Also, I think it would lead to very complicated questions, to know who is more queer than the other. Like, I saw people say that aro heterosexual are more priviledged  (or even not queer at all) because of heteronormativity. But I consider myself more priviledged than an aro hetero because I think that I have it easier than people who has a split attraction. I'm pretty sure some people would argue that with me and really, I don't want to see that  kind of debate...

Perioriented vs varioriented (as well as overlapping vs mutually exclusive varioriention) tends to only be seriously addressed within the ace community.
Given that periorientation is a normative assumption and that, at least, 11% of people appear to be varioriented this is an "elephant in the room" type of issue. Rarely does it get mentioned that even perioriented allo allos can experience only sexual or only romantic attraction either.

46 minutes ago, nonmerci said:

EDIT : in fact the main reason I think why it can't be seen as a scale, is because there are so many variables. The spectrum works for a-spec people because it is about one thing, and because we don't use it as a scale (no one wil wonder who is more aro between an demiro or a lithro, or I'm thinkful that I never encounter this debate). But with qeerness, there is sexuality, romanticism, gender... a lot of factors here, with an infinity of combinaisons, with all specific problems. A scale is too simple to embrace such a diversity.

It can sort of work. Where "a-spec" means either "ace-spec" or "aro-spec". Though both at once would require vectors or complex numbers.
Even then you have quoi orientations which are Not a Number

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  • 2 weeks later...

I feel like this could end up being biphobic and transphobic really quickly and this thread just feels really invalidating and judgmental of other people's experiences. Like, I'm not gay/trans lite or closer to cis/straight  because I align partially with my assigned sex and am attracted to people who are the perceived opposite gender of that. I'm all bi and all nonbinary, where I fall on those "scales" is my business unless I want to share with someone.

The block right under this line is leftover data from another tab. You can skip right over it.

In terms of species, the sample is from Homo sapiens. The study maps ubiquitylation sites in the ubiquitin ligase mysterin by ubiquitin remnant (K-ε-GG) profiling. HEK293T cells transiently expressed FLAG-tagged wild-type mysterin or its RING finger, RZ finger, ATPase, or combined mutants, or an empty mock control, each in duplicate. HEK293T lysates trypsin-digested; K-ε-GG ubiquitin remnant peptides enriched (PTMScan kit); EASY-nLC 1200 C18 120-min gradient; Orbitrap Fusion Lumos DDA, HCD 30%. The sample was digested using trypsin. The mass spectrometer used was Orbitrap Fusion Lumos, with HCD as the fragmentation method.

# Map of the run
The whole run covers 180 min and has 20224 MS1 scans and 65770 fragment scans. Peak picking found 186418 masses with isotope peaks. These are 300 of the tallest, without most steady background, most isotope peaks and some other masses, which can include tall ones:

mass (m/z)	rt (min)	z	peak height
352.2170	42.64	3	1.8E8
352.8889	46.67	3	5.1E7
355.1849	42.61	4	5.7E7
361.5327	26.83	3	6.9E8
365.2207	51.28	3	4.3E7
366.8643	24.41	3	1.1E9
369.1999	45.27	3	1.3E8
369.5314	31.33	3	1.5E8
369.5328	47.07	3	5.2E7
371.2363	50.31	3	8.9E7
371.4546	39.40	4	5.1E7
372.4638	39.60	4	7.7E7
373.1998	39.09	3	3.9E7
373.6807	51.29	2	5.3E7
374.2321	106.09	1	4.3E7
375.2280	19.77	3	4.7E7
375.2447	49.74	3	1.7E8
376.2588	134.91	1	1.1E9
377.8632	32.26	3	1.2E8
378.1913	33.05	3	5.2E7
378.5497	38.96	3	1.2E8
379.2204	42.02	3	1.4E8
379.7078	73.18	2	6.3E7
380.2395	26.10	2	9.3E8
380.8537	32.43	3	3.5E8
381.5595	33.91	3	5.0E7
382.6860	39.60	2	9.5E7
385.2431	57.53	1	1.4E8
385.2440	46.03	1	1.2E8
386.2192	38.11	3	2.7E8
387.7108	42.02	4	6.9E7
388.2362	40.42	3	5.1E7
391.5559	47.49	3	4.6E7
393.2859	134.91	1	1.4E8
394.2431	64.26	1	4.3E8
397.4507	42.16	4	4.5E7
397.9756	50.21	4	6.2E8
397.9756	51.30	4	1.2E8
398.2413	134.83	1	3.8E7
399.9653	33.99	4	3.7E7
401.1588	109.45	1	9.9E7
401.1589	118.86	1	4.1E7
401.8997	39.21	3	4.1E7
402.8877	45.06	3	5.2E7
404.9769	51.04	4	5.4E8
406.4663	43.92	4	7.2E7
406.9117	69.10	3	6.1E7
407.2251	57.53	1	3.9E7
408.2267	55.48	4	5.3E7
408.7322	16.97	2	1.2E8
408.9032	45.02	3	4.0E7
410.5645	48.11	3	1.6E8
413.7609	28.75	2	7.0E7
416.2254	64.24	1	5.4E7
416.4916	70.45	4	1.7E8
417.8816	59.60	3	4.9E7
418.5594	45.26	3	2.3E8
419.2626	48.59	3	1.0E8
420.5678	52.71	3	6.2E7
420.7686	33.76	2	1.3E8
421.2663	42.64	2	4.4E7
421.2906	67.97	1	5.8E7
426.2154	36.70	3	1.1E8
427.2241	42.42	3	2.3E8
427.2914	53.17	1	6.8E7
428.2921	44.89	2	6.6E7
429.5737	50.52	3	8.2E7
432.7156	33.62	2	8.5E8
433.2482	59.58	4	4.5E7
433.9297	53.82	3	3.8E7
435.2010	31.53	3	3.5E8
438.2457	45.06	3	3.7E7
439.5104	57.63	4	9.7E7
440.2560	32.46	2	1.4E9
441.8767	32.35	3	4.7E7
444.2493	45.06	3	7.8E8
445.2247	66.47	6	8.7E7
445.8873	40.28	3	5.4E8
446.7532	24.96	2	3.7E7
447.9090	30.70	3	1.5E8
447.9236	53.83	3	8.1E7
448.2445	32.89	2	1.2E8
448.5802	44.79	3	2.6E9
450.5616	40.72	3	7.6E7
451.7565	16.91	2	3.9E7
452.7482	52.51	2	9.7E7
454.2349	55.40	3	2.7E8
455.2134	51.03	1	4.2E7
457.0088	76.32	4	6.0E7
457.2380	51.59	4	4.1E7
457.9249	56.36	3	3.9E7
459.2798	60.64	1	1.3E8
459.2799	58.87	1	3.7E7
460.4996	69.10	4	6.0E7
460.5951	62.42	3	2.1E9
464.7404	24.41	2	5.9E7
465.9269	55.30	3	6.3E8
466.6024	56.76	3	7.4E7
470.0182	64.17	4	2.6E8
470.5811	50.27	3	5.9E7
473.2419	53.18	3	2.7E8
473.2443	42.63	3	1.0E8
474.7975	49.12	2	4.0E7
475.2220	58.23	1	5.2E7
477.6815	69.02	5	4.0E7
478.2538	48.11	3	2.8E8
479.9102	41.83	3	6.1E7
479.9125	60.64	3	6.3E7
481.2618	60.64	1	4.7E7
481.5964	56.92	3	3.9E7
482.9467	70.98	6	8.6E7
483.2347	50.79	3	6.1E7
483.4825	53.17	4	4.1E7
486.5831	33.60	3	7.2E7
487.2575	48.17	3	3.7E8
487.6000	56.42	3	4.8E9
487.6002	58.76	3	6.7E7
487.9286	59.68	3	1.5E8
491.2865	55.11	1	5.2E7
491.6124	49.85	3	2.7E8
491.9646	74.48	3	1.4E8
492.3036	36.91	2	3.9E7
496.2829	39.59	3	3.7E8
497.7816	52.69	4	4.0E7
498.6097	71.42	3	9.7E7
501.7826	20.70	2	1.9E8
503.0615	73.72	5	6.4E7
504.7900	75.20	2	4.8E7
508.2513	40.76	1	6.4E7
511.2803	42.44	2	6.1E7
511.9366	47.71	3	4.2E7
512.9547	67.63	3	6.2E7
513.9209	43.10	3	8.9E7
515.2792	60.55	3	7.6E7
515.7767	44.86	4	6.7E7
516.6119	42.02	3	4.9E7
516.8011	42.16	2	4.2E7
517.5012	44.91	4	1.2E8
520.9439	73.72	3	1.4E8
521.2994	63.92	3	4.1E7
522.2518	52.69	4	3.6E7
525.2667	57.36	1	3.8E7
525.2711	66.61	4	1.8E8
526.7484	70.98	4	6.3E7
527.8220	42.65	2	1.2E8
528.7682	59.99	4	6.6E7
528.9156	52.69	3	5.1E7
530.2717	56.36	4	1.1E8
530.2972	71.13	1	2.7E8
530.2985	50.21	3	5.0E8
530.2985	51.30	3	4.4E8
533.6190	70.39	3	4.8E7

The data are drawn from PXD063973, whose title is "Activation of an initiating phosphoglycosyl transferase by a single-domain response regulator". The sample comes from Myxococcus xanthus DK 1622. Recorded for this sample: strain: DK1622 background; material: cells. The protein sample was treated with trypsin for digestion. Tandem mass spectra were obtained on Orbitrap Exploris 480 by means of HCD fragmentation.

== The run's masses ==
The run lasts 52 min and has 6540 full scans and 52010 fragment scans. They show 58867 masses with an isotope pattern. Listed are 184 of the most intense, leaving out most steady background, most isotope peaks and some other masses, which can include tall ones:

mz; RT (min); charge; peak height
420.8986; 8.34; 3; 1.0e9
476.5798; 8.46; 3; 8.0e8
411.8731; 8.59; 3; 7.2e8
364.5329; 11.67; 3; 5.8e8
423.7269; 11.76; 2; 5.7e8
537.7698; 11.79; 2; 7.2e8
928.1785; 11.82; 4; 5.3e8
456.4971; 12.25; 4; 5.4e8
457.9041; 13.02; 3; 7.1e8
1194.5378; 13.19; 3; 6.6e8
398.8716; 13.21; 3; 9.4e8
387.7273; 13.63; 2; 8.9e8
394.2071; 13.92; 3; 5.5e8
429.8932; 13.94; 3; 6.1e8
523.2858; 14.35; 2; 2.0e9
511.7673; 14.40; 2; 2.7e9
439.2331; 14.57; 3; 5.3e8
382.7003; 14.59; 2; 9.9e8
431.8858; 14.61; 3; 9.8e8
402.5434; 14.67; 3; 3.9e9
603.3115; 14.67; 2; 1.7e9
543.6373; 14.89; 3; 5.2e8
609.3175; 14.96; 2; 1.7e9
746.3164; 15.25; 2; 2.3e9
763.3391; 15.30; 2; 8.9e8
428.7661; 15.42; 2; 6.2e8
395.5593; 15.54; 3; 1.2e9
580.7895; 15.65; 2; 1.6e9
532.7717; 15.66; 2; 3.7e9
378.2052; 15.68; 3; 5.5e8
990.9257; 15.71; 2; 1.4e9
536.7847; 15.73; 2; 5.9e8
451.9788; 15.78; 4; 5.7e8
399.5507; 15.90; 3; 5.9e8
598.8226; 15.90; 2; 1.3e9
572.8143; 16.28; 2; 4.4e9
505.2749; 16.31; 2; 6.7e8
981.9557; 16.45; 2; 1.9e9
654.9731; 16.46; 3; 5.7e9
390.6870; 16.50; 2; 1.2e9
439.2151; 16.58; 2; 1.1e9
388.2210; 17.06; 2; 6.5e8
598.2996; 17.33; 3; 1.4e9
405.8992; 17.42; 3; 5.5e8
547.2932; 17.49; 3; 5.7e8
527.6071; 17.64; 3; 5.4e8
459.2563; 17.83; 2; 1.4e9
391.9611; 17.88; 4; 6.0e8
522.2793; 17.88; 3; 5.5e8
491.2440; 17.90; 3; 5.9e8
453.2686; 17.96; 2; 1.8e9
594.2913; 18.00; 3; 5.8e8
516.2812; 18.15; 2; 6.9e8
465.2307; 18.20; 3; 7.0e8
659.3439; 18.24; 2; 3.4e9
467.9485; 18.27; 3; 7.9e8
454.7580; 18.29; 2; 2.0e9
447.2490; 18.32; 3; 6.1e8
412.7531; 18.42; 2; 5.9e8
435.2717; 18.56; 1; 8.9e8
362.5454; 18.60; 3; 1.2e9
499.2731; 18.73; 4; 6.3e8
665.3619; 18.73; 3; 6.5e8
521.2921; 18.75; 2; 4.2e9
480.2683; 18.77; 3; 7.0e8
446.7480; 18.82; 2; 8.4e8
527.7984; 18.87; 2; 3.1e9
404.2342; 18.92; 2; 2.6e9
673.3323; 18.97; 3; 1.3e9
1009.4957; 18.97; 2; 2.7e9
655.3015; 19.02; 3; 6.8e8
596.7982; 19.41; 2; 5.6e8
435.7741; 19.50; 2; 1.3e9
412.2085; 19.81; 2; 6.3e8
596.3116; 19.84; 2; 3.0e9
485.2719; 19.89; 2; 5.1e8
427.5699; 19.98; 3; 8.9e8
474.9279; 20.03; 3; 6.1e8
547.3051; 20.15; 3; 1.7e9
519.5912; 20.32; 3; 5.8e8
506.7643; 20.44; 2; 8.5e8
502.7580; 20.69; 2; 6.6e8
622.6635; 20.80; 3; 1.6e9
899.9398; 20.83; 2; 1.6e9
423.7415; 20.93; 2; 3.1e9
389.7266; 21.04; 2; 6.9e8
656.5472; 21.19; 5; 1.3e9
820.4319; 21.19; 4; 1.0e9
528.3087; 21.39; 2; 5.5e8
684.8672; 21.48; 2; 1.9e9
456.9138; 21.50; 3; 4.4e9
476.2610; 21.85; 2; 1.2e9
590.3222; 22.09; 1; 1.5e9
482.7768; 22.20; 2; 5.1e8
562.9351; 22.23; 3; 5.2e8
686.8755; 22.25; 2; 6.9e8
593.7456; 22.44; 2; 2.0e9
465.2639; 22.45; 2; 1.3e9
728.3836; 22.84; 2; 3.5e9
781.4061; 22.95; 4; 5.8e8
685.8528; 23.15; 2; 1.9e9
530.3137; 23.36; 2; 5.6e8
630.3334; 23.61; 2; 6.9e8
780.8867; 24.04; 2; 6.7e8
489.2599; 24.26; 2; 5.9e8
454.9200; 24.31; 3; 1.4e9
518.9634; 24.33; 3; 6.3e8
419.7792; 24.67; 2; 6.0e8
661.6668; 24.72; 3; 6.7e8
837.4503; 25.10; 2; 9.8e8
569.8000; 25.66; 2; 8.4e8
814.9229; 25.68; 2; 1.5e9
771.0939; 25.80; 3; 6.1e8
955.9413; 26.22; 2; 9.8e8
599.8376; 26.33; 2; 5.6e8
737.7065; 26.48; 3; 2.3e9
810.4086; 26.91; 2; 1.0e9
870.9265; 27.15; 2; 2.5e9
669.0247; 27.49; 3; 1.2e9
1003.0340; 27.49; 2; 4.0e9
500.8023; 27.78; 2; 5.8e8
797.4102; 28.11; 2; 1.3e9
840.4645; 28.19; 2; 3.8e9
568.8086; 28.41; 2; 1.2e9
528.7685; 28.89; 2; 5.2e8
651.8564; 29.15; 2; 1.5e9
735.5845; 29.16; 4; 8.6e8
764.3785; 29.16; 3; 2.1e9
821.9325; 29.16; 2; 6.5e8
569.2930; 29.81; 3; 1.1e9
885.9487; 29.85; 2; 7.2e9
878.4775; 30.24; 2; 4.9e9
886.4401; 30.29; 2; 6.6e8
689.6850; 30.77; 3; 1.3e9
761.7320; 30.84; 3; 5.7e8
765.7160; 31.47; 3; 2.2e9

Can we just agree that you can identify as and reclaim queer if you're either non-cis or attracted to your same gender, or obviously both? As aces and aros, we should have a separate term, listen to marginalized people, and acknowledge the prejudice and stigma we face without denying that some of us are still more privileged. I've seen A+ and acomm proposed as community terms for us.

Edited by Finn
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Priviledge does not stop with queerness. Am I the only one feeling so unconfortable about discussing priviledge in LGBTQIA+ spaces - or any other thematic forum? We can never factor in everything and people will feel frustrated about it. I do because I think that I have been way more discriminated on other fields than about sex/gender/romance topics.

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On 11/7/2020 at 6:58 AM, Finn said:

Can we just agree that you can identify as and reclaim queer if you're either non-cis or attracted to your same gender, or obviously both?

Bi people can be attracted to other genders and not their own and still be considered queer, because they're still bi. This is biphobic language.